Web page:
On May 17, 1914, with the mediation of Albanians and Zografos, the Protocol of Corfu was signed. Northern Epirus officially gained autonomy, under the auspices of Prince William of Albania, who, however, had no substantial authority. The Albanian government had the right to appoint and dismiss governors and senior officials. Other terms of the agreement provided for the recruitment of locals into the gendarmerie and the prohibition of military units consisting of non-locals from staying in the region. The teaching of the Greek language in schools was also provided for, although in the first three grades Albanian would be taught in parallel with Greek. Religious instruction, however, would only be given in Greek. The Great Powers would guarantee the preservation and implementation of the above measures.
After the protocol was signed, armed conflicts were significantly reduced, but did not immediately cease. According to the protocol, the region of Korçë, which was then under the control of the Albanian gendarmerie, commanded by Dutch and Austrian officers, was to be assigned to the temporary government of Autonomous Epirus. Eventually, on July 8, Korçë came under the control of the Northern Epirote administration after an assault. In the same month, Tepelenë also came under the control of the temporary government. On May 17, 1914, a revolt incited by the Young Turks broke out in central Albania, which endangered the validity of the protocol. The activities of these rebels worried Eleftherios Venizelos, who feared widespread looting and massacres of civilians by their side.
On September 14th, the Northern Epirus forces temporarily occupied Berati, but without the approval of the Provisional Government. Eventually, in late October of the same year, and despite the outbreak of World War I, Greek troops re-entered the region with the consent of the Great Powers as a stabilizing factor and to protect the population. Thus, the provisional government officially ceased to exist and Northern Epirus was once again under the protection of the Greek state. Venizelos even stated in the Greek parliament that only colossal mistakes would deprive Greece of Northern Epirus. After Venizelos resigned, the subsequent pro-royalist governments took actions that distanced Greece from the Entente powers, particularly due to their stance insisting on neutrality and not joining the First World War on their side.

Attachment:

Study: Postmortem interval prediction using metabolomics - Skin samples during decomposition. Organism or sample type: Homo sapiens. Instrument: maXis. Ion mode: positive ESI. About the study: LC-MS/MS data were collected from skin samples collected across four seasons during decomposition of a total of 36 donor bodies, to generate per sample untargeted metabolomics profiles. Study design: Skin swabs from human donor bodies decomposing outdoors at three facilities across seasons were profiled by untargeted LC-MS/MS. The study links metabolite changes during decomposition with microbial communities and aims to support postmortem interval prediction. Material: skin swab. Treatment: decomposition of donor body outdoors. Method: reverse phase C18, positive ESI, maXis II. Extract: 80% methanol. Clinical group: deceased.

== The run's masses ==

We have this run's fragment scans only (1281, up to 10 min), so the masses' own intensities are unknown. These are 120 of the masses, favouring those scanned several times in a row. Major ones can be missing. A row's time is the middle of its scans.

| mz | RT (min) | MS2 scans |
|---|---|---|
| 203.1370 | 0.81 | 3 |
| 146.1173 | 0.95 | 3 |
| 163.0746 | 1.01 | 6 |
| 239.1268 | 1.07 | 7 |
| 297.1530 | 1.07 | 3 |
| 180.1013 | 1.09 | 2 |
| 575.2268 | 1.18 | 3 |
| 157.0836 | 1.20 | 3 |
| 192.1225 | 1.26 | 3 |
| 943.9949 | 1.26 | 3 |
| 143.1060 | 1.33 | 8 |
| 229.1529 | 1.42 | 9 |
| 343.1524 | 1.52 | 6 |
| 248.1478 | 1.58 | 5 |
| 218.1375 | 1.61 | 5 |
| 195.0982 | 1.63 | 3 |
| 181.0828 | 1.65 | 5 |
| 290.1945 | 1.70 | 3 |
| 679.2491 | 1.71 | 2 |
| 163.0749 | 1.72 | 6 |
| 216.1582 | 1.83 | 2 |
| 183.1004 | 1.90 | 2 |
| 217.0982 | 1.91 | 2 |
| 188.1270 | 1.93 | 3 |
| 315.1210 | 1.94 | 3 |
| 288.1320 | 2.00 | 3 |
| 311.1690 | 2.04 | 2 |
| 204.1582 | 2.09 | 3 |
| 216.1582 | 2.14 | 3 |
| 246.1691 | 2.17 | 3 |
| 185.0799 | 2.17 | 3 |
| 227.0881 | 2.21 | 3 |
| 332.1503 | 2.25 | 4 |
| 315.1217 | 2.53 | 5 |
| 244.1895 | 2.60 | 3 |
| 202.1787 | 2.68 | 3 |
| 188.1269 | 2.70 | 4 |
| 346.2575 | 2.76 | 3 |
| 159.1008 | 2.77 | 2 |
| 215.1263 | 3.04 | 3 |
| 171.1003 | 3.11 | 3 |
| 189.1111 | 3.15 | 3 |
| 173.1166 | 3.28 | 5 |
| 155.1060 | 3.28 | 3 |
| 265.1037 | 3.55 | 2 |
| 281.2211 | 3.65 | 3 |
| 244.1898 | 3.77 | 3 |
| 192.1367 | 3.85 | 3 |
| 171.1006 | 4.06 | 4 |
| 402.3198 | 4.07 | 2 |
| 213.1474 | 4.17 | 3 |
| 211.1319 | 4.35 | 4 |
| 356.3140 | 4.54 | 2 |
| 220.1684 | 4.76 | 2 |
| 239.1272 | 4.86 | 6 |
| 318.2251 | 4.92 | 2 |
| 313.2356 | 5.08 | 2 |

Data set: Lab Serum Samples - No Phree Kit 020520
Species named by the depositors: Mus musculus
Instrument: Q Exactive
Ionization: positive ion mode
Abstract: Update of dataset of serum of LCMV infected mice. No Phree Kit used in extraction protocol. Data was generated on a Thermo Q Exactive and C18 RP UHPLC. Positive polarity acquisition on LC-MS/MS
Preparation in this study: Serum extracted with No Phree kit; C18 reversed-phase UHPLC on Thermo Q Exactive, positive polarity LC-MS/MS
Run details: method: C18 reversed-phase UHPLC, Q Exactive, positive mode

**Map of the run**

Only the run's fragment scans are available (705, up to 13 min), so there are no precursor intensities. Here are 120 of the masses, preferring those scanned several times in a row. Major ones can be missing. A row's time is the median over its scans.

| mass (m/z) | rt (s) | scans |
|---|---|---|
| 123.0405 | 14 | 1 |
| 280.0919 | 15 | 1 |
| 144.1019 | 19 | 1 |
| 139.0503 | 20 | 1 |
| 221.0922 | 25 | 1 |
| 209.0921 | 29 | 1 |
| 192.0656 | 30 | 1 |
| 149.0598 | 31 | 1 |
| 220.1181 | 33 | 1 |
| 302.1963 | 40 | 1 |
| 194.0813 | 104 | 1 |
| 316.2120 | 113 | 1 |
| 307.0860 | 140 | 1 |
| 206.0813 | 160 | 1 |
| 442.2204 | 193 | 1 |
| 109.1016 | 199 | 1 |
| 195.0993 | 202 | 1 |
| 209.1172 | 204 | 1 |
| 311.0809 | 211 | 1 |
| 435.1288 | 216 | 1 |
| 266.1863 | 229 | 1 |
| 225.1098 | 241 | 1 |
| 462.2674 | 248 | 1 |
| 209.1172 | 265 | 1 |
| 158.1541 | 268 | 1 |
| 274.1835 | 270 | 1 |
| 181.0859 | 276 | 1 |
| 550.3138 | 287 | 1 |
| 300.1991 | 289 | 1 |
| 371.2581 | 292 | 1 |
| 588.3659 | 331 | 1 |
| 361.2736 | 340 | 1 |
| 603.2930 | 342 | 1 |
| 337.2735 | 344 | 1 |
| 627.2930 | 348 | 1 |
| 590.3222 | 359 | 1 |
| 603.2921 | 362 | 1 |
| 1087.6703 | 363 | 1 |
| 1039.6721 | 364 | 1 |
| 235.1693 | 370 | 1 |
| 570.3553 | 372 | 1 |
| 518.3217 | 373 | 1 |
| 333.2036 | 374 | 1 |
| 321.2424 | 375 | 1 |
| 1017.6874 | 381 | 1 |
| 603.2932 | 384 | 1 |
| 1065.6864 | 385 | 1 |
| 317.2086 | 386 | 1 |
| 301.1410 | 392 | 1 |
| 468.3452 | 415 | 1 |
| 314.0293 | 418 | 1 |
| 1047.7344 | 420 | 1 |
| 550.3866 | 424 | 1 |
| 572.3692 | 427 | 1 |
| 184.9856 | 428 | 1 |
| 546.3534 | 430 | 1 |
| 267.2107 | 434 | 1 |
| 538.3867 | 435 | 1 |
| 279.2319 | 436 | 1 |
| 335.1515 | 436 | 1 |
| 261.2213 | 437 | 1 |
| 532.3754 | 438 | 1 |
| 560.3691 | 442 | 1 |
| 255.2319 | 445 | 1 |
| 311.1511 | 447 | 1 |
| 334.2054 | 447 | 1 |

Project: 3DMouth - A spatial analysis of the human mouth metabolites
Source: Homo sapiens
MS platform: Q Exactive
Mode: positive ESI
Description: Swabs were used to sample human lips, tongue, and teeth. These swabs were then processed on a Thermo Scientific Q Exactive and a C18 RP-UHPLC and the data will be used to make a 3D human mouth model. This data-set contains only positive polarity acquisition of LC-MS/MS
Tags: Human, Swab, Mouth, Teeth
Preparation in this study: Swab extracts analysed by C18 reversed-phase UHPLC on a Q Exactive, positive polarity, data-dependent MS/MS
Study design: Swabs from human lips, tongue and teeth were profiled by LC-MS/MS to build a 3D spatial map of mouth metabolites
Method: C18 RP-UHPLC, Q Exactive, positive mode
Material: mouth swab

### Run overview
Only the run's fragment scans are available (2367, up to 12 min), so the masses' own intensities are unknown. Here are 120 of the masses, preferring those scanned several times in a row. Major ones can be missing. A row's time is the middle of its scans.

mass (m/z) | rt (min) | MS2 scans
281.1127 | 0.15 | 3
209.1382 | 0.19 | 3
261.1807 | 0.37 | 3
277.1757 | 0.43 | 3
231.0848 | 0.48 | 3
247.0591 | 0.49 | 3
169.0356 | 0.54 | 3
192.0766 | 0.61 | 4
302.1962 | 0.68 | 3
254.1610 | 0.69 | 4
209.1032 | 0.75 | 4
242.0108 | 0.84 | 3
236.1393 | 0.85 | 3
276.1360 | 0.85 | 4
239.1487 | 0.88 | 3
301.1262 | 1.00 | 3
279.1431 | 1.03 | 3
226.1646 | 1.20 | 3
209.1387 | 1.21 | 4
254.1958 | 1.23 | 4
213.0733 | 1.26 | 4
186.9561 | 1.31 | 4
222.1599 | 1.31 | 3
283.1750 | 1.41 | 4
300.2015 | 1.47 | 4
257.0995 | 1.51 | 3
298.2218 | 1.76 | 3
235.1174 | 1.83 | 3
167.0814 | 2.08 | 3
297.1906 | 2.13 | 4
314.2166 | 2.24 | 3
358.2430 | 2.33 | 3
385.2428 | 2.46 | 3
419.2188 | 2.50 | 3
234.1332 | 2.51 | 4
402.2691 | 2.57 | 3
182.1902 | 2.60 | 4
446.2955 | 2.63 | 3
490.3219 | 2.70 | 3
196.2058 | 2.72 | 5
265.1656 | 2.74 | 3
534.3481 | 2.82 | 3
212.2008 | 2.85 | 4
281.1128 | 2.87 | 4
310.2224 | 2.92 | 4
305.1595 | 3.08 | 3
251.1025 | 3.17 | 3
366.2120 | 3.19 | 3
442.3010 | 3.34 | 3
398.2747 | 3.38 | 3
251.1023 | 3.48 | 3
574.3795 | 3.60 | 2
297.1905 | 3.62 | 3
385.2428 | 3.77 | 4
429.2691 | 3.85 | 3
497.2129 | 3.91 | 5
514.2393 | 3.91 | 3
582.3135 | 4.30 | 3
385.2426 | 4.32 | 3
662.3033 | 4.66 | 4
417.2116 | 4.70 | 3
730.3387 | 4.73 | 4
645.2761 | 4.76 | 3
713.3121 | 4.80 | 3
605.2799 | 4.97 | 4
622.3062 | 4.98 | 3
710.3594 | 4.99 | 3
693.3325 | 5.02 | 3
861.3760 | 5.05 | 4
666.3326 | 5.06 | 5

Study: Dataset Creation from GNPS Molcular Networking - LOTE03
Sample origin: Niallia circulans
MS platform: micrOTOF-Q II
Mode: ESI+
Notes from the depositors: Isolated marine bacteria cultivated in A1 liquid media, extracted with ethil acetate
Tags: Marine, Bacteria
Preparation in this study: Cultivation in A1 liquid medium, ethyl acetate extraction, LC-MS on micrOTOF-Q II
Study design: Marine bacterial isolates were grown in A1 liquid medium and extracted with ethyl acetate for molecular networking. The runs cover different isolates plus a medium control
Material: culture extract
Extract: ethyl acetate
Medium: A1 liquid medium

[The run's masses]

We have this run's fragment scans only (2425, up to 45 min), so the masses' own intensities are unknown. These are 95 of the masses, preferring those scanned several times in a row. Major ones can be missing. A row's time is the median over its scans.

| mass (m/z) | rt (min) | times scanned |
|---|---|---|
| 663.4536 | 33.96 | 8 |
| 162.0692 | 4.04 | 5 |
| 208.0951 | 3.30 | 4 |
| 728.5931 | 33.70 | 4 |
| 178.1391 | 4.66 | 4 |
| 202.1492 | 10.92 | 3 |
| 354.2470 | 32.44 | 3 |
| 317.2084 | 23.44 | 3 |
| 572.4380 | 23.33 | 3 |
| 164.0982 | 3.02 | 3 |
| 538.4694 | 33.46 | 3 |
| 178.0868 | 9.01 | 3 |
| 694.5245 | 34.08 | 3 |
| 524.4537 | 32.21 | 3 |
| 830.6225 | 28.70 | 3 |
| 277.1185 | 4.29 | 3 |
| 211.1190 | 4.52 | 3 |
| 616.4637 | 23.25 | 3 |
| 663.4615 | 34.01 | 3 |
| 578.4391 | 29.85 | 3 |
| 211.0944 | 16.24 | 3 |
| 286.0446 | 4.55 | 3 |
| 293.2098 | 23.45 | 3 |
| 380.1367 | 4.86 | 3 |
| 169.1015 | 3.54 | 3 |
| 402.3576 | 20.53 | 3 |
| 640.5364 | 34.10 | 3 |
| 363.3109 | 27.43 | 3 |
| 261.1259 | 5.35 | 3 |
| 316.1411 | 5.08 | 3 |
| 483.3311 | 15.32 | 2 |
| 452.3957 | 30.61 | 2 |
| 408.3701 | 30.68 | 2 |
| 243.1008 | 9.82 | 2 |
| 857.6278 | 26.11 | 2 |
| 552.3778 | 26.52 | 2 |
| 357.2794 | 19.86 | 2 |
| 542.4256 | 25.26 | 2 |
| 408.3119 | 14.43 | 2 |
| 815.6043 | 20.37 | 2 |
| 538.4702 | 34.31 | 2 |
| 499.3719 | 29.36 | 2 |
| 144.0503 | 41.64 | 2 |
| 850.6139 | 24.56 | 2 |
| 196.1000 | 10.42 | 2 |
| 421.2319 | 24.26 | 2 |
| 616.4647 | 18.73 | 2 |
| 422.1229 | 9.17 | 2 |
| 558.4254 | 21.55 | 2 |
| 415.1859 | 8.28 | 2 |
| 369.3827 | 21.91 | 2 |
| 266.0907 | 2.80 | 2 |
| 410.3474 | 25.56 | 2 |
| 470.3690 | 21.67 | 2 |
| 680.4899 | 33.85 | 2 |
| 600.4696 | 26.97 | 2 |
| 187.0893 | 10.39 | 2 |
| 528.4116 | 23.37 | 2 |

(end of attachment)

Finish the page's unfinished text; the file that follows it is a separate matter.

In early 1916, the region of Northern Epirus participated in parliamentary elections and elected 16 representatives to the parliament. In March, the region’s union, administratively consisting of the prefectures of Argyrokastro and Koritsa, was declared by royal decree. The political circumstances that followed, as well as the unfavorable situation that Greece found itself in the following years due to the National Schism, led to the division of the country into two separate states, Thessaloniki and Athens. Furthermore, the diplomatic maneuverings of the Great Powers resulted in the initial entry of Italian (in Argyrokastron) and French (in Koritsa) troops.
Following the end of the war, in 1921, the final jurisdiction of the region was decided in favor of Albania. However, the incorporation into Albania came with much more limited rights for the region’s population and without recognition of an autonomous state, in accordance with the terms of the Corfu Protocol and the guarantees given by Albania to the League of Nations.
Sources: Concise World Military, Naval, and Air Encyclopedia, Strategic Publications / History of the Greek Nation, Volume XIV, Publishers of Athens / Northern Epirus in the Decade 1912-1922, Foundation of the Hellenic World.